Soil as World Heritage

pp 443-457


Abating Climate Change and Feeding the World Through Soil Carbon Sequestration

  • R. LalAffiliated withCarbon Management and Sequestration Center, Ohio State University Email author 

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Two degrees Celsius was accepted by the Copenhagen Accord and the G-8 Summit as an acceptable upper limit of increase in global temperature. This requires identification and implementation of viable options to reduce emissions of CO2 and other greenhouse gases and sequester carbon from the atmosphere: business as usual will mean a drastic increase in atmospheric CO2 with dire consequences for the environment, ecosystem services and human well-being. However, net emissions can be reduced by enhancing terrestrial C pools: the soil (4,000 Pg to 3 m depth) and the biotic (620 Pg). The soil C pool is ~5 times the atmospheric pool (780 Pg) and 6.5 times the biotic pool. Most agroecosystems have severely depleted their soil organic carbon (SOC). The magnitude of depletion (30–40 MgC/ha, i.e. 25–75 % of the antecedent) depends on climate, soil type, land use history, farming systems and management.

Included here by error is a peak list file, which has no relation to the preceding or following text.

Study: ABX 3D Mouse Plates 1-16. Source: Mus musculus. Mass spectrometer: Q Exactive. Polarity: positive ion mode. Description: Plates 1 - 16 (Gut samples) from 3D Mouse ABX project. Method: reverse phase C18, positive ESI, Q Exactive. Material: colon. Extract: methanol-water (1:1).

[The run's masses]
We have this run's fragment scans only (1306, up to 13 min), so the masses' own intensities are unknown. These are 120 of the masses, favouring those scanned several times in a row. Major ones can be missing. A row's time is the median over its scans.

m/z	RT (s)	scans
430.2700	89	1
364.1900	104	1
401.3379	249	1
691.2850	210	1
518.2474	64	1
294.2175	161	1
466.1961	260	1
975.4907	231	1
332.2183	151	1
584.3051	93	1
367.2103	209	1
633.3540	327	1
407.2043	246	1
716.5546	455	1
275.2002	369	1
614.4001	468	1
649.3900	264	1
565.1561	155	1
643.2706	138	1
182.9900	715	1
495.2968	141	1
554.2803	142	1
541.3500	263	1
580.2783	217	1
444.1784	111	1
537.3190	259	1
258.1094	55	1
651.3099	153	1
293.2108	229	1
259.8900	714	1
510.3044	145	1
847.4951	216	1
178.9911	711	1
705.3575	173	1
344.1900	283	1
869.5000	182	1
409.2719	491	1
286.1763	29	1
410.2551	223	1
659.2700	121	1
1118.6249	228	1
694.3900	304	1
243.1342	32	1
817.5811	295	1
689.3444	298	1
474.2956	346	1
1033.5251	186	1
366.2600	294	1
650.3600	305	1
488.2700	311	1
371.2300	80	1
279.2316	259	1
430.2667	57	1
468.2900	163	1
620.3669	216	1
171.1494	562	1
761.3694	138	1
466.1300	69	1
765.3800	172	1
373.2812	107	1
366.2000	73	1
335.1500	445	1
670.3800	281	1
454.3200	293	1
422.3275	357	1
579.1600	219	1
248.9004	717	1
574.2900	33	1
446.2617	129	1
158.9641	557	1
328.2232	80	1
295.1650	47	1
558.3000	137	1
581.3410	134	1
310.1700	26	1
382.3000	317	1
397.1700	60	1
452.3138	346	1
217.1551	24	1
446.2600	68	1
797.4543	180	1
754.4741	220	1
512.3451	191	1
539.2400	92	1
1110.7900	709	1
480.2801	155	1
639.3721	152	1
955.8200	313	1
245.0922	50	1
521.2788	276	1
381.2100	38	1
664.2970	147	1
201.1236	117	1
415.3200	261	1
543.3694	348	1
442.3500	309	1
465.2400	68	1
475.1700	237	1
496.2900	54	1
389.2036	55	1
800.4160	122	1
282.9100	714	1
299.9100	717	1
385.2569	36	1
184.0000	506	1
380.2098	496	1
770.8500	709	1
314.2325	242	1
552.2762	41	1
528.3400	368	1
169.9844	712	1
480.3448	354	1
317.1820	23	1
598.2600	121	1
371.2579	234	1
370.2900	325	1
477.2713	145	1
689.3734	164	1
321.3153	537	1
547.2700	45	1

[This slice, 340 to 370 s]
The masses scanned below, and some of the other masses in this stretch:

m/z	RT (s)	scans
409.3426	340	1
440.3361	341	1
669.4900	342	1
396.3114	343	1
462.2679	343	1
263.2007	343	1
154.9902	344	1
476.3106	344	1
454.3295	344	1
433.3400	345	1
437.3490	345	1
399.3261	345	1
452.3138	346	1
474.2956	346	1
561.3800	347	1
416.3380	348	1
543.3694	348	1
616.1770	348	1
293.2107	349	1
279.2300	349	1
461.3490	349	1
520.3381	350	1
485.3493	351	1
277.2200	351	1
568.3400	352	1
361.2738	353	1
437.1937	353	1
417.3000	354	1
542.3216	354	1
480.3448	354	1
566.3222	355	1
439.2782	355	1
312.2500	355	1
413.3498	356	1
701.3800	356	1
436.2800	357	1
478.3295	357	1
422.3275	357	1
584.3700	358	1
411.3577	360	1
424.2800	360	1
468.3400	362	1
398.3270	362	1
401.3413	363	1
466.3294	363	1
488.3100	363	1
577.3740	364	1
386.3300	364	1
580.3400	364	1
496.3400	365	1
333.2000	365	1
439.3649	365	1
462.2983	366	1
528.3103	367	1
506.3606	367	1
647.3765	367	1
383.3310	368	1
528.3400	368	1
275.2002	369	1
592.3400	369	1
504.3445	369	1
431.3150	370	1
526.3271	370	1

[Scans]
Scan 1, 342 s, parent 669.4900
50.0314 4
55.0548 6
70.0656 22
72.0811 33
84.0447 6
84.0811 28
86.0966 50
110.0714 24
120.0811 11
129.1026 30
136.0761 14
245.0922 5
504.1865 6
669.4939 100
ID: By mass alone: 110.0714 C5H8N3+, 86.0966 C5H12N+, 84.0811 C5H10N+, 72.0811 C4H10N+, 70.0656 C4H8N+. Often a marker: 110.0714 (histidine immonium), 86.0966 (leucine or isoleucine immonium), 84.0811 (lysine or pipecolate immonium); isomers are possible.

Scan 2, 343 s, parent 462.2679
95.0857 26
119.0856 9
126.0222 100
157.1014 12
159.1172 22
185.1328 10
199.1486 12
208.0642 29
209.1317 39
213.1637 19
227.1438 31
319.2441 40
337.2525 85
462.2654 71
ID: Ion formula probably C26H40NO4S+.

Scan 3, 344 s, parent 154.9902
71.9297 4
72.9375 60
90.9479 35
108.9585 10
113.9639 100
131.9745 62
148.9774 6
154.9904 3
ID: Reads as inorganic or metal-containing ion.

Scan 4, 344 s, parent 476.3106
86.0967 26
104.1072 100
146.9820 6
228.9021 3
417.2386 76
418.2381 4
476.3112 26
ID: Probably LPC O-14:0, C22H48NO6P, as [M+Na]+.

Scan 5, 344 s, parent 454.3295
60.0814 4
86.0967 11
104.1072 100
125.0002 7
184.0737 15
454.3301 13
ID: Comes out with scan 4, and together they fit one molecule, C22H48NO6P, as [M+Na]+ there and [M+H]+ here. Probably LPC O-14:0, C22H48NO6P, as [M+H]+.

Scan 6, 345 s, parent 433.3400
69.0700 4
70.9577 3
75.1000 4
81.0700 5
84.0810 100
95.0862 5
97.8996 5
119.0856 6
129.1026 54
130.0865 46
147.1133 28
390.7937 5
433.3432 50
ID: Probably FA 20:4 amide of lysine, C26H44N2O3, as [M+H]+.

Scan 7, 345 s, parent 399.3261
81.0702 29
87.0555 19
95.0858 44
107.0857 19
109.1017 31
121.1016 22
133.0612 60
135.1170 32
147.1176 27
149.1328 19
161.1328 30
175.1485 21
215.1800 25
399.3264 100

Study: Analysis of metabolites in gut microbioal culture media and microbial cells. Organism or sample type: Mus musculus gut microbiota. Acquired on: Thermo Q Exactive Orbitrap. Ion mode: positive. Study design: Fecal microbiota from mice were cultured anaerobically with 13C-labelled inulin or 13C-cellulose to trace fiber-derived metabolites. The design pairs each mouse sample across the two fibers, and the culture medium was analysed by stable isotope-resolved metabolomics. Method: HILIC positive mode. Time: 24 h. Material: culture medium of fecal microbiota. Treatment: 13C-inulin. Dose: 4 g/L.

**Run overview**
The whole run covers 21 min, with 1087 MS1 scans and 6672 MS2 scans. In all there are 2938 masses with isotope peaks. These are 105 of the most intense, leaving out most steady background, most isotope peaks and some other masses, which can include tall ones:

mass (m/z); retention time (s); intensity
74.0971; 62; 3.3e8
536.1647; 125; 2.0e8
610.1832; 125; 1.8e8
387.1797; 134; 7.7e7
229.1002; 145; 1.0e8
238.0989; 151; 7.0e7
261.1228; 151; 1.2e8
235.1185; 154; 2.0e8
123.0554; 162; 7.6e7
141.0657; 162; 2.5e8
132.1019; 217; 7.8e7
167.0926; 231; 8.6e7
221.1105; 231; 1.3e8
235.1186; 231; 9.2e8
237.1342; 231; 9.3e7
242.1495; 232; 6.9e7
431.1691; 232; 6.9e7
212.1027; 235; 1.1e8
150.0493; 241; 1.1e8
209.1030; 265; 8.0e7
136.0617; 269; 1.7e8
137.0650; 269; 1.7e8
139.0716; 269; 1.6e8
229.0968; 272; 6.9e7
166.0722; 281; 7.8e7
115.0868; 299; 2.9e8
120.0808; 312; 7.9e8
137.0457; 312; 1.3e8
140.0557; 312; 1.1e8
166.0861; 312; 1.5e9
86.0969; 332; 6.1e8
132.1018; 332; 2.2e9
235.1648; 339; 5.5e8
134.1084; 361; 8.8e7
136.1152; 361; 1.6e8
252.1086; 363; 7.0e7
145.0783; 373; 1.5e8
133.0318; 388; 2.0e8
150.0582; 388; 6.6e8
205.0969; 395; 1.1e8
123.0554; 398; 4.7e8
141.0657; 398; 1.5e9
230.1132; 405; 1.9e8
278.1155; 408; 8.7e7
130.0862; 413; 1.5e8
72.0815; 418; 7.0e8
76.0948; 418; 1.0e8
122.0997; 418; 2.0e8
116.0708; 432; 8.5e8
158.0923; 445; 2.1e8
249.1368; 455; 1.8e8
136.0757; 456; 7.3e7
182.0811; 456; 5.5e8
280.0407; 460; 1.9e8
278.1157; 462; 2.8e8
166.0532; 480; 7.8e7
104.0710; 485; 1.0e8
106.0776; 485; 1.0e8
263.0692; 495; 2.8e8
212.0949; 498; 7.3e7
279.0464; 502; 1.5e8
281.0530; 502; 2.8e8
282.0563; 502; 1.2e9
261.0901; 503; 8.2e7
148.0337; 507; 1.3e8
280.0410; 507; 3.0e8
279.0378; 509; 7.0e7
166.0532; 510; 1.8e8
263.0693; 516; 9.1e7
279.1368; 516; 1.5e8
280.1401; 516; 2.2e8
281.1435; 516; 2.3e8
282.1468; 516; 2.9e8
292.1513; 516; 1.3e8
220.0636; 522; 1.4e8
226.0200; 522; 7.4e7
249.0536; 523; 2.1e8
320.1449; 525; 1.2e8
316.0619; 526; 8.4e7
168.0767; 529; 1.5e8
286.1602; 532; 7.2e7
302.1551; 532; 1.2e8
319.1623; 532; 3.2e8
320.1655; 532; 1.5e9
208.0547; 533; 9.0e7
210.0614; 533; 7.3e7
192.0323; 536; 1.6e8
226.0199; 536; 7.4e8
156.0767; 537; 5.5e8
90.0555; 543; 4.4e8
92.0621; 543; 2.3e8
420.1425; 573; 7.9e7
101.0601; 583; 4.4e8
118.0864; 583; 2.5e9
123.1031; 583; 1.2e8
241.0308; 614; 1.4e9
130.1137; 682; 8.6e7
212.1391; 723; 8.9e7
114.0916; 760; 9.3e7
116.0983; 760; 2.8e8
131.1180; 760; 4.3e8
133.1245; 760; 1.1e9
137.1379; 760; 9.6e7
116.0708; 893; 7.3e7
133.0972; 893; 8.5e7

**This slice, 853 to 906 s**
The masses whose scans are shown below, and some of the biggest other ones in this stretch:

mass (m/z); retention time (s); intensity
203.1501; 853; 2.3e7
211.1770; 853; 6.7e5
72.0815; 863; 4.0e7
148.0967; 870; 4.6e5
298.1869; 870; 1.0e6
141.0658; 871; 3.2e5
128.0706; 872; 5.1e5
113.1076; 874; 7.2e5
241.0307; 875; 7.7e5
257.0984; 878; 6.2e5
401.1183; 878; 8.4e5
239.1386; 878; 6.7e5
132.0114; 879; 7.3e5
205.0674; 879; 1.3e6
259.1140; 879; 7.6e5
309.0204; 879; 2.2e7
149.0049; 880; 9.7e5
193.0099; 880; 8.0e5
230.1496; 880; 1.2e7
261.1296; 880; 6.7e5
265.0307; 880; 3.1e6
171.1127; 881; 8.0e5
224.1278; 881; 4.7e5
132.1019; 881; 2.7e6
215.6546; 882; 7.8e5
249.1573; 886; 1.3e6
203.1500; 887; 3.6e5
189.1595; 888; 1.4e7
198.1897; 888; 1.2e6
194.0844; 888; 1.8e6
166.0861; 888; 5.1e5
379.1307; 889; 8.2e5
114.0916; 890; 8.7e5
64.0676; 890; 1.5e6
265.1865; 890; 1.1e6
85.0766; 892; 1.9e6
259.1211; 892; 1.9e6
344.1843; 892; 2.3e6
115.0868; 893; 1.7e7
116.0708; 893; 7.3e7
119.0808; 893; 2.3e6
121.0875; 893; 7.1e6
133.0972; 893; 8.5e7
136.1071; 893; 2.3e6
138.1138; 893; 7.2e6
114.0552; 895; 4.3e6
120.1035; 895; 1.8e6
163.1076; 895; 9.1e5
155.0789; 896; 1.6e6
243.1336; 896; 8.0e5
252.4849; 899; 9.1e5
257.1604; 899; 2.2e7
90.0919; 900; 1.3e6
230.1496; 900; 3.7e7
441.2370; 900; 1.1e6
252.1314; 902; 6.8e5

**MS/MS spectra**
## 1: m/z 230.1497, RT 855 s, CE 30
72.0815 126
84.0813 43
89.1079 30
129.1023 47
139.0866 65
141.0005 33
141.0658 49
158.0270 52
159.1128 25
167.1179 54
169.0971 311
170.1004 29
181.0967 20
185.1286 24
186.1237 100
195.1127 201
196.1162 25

In the long term, extractive farming practices can severely deplete SOC, exacerbate degradation and adversely affect agronomic productivity. Nonetheless, depleted and degraded soils have a large carbon sink capacity, and the SOC pool can be restored by restorative land use and adoption of management practices that create a positive soil carbon budget, reduce emissions from farming operations like tillage, and minimize risks of soil erosion and nutrient and SOC depletion. These practices include conservation agriculture with mulch farming and cover cropping, complex rotations including agroforestry, integrated nutrient management in conjunction with biological N fixation and recycling of plant nutrients fortified by rhizobial and mycorrhizal inoculations, biochar, fertigation with drip subirrigation, and creating disease-suppressive soils through improvement of rhizospheric processes. The SOC pool should be enhanced to above a threshold level of 1.5–2.0 % in the surface layer of most cultivated soils. Increase in SOC pool in the root zone by 1 Mg/ha can enhance total food production in developing countries by 30–50 million Mg/year. The rate of SOC sequestration in most cropland soils ranges from 100 to 1,000 kgC/ha/year with a total global sequestration potential of 0.4–1.2 PgC over 50–100 years. The potential of C sequestration in the terrestrial biosphere is estimated to be equivalent to a drawdown of 50 ppm of atmospheric CO2 over a century.